Putting Education Reform To The Test

Why Mobile Devices Might Mean Shorter Attention Spans

Electronic devices, such as mobile phone or tablets, may be reducing kids' ability to focus on tasks.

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Electronic devices, such as mobile phone or tablets, may be reducing kids' ability to focus on tasks.

Mobile gadgets such as phones and tablet computers may be eroding kids’ attention spans and contributing to a rise in attention-deficit/hyperactivity disorder diagnosis, according to researchers in this Time magazine piece.

That’s because mobile devices condition their users to expect constant, electronic stimulus. When kids put down those devices, the real world can seem slow-paced and less interesting.

From the story:

Researchers are reluctant to say there is a direct correlation between gadgets and ADHD, but there are strong parallels between the upswing in diagnoses and an increase of screen time. One important finding: children and young adults who overdo TV and video games are nearly twice as likely to suffer from a variety of attention-span disorders, according to a study in the journal Pediatrics.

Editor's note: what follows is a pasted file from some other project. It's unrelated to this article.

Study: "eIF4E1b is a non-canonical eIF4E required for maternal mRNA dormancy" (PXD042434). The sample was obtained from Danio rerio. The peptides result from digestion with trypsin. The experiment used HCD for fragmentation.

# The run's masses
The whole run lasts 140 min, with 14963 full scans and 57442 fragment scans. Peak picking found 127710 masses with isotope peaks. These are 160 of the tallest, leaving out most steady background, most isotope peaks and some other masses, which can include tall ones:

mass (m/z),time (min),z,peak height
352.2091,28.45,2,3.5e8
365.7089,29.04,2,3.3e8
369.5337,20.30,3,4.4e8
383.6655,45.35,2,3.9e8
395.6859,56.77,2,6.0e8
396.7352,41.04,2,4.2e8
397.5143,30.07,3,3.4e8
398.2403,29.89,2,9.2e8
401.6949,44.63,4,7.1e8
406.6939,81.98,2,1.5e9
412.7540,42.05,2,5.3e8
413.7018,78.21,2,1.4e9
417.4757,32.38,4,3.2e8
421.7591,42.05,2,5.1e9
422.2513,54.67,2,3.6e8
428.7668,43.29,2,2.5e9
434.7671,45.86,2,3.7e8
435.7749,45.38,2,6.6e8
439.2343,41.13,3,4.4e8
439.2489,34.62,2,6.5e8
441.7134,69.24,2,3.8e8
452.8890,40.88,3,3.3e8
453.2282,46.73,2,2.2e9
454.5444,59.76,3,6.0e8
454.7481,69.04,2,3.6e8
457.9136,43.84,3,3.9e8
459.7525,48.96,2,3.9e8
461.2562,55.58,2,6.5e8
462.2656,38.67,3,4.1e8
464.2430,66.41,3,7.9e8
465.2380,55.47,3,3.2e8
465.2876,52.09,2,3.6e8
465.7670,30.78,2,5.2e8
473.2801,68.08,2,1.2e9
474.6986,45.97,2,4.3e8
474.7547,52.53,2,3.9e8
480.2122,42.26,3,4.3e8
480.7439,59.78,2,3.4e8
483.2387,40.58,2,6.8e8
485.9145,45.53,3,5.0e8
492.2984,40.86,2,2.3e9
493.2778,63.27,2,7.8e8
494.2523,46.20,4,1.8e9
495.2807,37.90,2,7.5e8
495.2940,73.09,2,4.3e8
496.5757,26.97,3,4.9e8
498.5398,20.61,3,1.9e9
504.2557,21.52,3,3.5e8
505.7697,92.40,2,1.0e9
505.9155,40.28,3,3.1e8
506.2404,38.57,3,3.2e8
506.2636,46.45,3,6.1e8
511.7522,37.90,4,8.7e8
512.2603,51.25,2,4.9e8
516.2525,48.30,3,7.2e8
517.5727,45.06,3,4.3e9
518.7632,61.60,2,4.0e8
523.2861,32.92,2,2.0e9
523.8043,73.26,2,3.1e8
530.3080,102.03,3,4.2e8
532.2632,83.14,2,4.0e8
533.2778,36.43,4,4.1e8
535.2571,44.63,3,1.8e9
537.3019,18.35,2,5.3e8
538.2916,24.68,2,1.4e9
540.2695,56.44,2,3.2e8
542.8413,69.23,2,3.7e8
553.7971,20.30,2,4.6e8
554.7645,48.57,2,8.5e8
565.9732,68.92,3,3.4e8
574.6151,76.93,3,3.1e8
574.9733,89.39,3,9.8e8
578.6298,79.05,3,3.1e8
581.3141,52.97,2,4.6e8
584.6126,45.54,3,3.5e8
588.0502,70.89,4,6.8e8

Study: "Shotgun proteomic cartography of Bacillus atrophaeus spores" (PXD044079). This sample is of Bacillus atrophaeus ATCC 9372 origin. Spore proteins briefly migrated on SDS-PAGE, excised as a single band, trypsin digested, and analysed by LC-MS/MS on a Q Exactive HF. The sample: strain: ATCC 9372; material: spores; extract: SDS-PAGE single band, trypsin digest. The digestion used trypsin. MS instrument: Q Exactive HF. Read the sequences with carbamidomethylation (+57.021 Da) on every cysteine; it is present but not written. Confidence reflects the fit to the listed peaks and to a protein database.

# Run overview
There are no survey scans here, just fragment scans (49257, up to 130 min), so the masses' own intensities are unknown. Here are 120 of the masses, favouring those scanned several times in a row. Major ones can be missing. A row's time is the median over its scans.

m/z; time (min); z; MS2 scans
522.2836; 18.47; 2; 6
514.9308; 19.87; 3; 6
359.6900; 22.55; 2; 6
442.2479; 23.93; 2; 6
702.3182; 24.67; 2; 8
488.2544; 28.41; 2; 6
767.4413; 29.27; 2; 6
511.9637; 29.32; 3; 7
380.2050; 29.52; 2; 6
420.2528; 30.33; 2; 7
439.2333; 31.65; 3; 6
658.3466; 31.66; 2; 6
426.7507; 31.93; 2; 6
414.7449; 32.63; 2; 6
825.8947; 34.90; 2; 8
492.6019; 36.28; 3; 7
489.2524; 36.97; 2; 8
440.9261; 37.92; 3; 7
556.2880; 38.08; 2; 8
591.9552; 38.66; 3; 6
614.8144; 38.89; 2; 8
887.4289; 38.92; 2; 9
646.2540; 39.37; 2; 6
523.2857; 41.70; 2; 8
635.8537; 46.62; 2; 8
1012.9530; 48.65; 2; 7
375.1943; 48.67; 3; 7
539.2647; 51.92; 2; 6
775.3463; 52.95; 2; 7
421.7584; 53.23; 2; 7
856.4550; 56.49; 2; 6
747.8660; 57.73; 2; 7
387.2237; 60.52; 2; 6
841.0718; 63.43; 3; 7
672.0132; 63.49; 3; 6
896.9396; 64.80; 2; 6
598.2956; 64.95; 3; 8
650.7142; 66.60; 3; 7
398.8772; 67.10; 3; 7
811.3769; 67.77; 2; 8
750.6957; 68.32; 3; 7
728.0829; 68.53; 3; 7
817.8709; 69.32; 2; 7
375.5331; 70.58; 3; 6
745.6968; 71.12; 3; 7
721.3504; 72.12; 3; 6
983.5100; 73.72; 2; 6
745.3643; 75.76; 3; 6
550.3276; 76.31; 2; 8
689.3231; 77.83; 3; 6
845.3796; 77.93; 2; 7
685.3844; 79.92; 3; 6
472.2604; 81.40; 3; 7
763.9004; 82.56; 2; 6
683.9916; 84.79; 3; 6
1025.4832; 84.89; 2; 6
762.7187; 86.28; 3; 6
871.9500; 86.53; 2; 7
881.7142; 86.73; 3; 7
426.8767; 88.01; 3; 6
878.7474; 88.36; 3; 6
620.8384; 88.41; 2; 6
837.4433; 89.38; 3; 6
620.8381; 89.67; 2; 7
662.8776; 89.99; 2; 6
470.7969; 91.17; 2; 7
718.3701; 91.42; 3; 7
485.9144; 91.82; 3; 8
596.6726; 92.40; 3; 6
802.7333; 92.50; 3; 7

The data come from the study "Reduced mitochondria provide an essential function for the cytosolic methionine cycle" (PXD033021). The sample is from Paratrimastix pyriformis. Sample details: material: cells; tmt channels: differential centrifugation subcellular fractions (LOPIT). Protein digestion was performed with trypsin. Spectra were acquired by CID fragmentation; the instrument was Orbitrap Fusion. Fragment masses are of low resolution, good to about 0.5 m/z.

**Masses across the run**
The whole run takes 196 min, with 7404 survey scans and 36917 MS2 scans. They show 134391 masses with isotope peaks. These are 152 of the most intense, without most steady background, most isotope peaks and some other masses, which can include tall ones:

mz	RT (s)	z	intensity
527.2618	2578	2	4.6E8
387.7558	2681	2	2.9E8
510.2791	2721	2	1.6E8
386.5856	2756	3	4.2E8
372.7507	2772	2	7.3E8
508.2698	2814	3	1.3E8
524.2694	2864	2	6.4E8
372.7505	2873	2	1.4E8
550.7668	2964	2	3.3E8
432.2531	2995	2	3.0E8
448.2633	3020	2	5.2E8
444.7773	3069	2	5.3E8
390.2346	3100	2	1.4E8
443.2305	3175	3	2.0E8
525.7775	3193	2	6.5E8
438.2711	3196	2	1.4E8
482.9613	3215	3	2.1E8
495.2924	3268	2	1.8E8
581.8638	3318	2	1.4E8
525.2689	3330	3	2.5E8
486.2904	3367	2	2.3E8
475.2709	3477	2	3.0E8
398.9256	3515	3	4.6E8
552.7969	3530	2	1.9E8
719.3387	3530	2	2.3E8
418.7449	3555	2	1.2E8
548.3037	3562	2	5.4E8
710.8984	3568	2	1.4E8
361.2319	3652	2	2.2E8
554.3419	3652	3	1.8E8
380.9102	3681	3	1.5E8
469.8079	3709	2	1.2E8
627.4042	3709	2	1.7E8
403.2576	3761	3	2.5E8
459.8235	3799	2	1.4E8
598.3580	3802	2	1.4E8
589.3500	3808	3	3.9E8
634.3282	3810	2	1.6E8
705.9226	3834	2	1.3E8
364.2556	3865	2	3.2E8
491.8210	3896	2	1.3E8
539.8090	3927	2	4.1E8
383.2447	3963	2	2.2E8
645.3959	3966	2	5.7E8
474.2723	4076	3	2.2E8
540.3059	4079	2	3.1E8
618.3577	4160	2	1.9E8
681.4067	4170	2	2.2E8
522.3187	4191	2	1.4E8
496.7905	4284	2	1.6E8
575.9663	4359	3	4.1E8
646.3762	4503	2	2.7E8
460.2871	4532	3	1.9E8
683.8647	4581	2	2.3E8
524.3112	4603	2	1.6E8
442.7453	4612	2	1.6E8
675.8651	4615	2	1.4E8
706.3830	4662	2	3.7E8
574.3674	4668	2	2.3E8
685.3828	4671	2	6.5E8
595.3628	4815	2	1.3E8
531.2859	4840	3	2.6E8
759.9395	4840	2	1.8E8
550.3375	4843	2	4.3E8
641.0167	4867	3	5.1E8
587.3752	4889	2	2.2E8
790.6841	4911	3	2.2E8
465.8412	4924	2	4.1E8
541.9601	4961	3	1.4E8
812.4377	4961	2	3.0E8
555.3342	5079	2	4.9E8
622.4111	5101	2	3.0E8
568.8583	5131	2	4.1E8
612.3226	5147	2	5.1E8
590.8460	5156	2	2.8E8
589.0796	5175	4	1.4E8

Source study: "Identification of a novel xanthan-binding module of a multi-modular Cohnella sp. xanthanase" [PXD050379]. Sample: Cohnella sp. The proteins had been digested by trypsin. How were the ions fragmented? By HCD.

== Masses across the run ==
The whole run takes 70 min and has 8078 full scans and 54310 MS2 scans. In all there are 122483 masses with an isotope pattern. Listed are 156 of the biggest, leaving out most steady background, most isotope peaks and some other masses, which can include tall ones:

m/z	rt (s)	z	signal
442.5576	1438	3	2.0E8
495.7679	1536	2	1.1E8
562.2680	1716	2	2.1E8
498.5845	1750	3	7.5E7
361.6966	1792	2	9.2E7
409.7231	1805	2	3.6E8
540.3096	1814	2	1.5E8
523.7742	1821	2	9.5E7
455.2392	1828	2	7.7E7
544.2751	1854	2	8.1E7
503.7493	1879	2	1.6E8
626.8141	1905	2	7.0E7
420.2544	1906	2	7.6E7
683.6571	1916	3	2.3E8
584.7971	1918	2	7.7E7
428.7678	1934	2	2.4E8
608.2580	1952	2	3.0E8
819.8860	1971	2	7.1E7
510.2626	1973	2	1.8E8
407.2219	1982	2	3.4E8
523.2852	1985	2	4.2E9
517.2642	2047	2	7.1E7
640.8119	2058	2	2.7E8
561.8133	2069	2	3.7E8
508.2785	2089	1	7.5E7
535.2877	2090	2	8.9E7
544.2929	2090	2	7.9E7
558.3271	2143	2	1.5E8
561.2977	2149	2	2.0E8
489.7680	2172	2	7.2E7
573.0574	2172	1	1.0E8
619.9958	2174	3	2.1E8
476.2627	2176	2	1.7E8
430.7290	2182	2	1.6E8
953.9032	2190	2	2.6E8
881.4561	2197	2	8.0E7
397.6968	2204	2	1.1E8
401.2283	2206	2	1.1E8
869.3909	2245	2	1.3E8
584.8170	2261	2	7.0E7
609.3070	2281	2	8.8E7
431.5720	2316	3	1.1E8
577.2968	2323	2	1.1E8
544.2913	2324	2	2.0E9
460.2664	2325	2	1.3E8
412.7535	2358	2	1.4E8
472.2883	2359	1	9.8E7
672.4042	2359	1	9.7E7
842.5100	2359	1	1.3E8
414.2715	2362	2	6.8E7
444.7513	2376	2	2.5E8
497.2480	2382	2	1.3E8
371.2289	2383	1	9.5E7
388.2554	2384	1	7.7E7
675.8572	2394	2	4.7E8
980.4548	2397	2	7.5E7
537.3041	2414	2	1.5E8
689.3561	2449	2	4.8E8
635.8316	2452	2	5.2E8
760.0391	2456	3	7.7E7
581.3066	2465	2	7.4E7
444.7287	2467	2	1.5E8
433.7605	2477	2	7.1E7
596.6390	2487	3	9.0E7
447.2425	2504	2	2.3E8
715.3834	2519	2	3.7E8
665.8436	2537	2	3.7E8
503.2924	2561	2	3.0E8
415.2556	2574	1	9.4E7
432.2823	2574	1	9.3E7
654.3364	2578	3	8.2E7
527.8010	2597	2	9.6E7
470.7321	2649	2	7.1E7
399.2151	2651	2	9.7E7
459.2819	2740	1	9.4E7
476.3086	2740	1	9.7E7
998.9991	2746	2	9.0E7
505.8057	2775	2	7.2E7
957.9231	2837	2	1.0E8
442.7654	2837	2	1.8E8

“ADHD is 10 times more common today than it was 20 years ago,” said Dimitri Christakis, the George Adkins professor of pediatrics at the University of Washington in Seattle. “Although it is clear that ADHD has a genetic basis, given that our genes have not changed appreciably in that time frame, it is likely that there are environmental factors that are contributing to this rise.”

Part of the problem is the fragmented, action-packed nature of electronic media. Christakis found that faster-paced shows increased the risk of attention issues. The brains of children adapt to that speed, so when they’re forced to work in the slower pace of life, they often struggle to pay attention because it’s less stimulating and rewarding.

Technology is both an opportunity and a challenge for schools as they try to develop new, more effective ways to reach students. Students live their lives on mobile devices and the Internet, educators argue, so why not incorporate them in schools as well?

Florida lawmakers have required half of all instruction be delivered digitally by 2015, and tablets and other mobile devices are one way to meet that goal. Some schools are giving every student a laptop or tablet, while others have encouraged students to bring their own mobile devices to class.

We’ve written before about the possibilities of digital education. But it’s important to remember there will likely be negatives schools must deal with as well.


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